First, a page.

Spurious "Examples" of Ancient Dental Implants or Appliances: Part Two of a Series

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Marshall Joseph Becker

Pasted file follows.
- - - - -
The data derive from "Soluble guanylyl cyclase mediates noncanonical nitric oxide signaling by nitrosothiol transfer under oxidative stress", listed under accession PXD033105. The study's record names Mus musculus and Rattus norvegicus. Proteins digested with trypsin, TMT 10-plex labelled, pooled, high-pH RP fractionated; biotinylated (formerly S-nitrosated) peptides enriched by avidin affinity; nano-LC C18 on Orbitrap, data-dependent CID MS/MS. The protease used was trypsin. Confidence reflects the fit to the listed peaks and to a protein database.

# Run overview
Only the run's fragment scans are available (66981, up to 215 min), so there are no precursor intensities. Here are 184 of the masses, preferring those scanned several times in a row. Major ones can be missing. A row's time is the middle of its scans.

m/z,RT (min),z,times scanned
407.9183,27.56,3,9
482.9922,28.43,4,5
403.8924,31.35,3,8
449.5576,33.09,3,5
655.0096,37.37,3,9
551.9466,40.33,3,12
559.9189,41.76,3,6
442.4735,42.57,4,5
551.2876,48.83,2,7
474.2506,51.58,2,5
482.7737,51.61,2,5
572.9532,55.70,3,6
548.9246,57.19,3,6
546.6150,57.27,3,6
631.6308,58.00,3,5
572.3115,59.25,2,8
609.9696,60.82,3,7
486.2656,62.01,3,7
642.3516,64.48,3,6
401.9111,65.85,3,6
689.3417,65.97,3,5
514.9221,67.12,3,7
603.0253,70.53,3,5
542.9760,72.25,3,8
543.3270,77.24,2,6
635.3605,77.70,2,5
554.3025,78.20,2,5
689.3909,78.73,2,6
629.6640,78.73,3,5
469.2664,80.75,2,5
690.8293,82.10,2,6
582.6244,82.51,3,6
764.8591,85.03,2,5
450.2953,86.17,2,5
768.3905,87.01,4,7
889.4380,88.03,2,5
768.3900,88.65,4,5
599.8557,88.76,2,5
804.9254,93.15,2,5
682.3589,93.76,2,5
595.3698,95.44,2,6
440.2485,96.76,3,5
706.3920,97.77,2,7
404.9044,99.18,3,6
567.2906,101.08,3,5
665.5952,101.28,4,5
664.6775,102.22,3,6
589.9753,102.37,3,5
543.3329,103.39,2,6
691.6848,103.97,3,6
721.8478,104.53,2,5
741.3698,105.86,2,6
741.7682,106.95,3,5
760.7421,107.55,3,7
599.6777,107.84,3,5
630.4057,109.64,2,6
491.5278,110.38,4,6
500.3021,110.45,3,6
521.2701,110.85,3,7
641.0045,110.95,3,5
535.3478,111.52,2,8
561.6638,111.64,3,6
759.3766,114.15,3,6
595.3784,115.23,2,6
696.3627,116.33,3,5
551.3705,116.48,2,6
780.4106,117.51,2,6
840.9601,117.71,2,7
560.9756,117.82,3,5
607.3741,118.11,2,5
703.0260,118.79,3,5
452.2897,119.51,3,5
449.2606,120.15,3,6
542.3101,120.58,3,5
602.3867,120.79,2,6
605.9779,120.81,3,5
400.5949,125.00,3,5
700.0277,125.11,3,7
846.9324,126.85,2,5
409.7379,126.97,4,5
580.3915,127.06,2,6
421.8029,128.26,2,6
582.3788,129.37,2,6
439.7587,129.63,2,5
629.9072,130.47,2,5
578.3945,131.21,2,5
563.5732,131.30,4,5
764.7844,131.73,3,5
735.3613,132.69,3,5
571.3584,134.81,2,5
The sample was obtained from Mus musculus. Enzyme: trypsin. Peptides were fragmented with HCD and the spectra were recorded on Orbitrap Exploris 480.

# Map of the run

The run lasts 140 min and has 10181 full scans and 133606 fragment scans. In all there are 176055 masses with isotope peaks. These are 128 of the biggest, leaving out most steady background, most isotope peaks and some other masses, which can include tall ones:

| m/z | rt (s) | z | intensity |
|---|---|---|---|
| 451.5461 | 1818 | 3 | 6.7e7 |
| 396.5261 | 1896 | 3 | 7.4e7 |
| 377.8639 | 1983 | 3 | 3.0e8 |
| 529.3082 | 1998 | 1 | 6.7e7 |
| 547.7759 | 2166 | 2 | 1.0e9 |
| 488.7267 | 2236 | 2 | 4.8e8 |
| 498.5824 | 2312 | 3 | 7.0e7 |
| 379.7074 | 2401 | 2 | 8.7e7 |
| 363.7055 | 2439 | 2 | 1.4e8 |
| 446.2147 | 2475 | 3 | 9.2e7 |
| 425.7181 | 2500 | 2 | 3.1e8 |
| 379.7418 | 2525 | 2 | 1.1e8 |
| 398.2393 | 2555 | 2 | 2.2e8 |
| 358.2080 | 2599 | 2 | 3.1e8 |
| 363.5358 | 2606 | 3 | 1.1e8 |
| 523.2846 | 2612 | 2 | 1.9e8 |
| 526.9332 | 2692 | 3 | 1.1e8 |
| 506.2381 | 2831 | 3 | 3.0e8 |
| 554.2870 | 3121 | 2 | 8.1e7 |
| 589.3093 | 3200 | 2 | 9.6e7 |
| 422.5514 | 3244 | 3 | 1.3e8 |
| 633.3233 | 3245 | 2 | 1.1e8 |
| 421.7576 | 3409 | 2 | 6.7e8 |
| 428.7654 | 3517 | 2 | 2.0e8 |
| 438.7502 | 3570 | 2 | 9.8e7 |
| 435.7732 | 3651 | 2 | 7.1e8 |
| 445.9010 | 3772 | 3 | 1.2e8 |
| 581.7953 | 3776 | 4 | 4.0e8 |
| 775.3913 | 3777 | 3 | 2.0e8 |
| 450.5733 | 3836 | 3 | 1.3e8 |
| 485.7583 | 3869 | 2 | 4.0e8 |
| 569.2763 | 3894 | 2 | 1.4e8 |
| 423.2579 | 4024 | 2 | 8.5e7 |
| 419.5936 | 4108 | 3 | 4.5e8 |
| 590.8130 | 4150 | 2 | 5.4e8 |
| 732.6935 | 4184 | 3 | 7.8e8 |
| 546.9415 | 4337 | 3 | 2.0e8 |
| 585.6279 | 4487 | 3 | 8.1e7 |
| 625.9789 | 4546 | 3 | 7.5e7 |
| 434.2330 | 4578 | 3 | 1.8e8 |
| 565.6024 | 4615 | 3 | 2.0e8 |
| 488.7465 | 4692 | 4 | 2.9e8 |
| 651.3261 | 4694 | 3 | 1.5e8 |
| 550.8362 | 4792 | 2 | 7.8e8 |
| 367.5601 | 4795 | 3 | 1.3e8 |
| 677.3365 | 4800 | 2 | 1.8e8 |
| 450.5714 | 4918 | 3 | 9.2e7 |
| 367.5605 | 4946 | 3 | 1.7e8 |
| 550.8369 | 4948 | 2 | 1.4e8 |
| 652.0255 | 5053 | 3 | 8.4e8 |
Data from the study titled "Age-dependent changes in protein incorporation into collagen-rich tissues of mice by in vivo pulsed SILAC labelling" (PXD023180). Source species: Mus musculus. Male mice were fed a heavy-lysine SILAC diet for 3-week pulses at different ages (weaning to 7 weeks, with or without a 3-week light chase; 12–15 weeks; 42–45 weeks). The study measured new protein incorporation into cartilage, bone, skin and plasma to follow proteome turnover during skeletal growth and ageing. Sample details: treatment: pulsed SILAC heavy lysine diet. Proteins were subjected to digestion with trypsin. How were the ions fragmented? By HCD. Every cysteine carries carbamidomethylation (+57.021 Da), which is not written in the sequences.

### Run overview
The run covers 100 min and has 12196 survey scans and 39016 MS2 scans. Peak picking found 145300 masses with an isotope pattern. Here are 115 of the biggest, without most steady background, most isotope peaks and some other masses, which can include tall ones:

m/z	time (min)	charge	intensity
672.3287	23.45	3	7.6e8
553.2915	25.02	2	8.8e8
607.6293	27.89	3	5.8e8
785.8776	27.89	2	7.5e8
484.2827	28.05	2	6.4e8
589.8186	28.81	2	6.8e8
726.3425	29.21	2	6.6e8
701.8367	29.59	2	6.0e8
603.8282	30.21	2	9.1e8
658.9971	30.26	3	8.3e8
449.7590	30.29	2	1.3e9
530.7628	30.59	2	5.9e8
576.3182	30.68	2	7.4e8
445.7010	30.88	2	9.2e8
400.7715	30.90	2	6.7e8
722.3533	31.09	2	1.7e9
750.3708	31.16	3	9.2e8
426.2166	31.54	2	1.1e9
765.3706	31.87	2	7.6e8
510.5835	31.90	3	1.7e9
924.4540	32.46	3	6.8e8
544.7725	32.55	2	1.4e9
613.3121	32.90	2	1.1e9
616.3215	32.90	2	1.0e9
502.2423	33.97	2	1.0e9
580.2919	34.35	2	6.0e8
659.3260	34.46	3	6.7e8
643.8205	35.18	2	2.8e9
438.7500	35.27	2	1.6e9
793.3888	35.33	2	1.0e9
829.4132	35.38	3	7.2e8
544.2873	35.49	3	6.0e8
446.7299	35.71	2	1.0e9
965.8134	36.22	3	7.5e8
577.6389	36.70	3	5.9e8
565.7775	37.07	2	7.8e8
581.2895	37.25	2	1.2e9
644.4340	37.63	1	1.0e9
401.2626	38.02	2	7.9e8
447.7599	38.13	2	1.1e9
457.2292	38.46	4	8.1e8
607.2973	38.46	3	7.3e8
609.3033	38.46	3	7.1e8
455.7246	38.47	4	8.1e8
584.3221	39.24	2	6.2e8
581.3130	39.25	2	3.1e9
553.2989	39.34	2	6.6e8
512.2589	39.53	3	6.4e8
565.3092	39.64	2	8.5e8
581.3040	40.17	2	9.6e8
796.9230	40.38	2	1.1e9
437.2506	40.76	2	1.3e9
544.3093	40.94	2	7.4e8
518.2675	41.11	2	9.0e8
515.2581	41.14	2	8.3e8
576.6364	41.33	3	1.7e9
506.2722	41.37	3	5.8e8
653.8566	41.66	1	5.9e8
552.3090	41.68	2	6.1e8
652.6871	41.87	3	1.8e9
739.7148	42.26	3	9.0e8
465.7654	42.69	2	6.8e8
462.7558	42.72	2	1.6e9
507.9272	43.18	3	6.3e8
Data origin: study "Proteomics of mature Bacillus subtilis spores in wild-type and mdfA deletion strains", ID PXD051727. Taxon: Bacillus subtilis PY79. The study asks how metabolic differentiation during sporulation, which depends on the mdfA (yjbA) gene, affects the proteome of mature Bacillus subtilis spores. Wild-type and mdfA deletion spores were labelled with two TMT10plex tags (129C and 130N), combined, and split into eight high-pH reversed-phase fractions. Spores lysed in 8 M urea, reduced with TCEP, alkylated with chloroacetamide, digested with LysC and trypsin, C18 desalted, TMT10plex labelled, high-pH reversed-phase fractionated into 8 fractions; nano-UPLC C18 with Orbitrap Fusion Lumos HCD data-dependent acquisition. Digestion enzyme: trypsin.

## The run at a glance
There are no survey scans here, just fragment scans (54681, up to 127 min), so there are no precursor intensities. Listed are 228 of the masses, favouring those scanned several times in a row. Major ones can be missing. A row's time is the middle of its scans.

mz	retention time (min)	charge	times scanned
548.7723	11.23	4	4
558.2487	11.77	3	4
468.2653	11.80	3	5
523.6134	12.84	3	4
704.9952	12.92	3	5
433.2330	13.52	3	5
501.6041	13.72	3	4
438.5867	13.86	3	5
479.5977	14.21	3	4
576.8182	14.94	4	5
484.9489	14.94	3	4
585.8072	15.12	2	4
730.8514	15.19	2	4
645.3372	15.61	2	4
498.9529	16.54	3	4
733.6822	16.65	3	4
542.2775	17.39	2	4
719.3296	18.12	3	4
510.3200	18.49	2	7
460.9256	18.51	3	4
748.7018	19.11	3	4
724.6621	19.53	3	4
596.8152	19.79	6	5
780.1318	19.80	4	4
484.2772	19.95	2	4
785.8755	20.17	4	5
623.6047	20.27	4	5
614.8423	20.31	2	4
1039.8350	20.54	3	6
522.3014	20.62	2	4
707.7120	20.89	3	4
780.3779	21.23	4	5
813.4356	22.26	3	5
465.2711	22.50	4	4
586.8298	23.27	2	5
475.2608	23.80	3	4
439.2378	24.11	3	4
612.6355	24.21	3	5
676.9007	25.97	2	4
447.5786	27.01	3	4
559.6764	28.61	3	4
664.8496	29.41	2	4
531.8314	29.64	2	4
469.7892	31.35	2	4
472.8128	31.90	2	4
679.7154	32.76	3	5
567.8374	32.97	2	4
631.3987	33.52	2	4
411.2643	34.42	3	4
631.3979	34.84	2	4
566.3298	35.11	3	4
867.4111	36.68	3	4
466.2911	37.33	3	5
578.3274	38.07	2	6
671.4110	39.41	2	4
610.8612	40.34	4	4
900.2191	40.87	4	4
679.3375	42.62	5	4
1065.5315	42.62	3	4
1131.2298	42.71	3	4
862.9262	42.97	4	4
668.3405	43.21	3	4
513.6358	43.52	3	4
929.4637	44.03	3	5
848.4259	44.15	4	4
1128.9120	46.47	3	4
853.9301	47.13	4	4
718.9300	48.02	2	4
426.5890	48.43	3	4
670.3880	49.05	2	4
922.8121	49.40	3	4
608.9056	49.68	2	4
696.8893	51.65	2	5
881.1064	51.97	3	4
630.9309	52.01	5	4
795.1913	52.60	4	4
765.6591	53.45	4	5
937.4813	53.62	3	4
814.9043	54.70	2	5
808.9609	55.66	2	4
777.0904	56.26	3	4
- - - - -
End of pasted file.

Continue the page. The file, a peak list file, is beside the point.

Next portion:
In addition to the various copies of ancient dental appliances, enormous numbers of reports deal with fanciful and unverifiable examples. These spurious dental bridges (or fake ancient crowns, inlays, or fillings) have been traced to their sources. While most of these spurious examples, such as the "stone" implant from Turkey (Atilla, 1993), discussed below, are found in the secondary literature, a few are accepted by scholars who were well versed in ancient dentistry (Guerini, 1909:68, n1). In most cases, these spurious examples are the result of wishful thinking combined with poor referencing of earlier secondary sources, ignorance of the technology involved in the construction of dental appliances, and a lack of scholarly communication.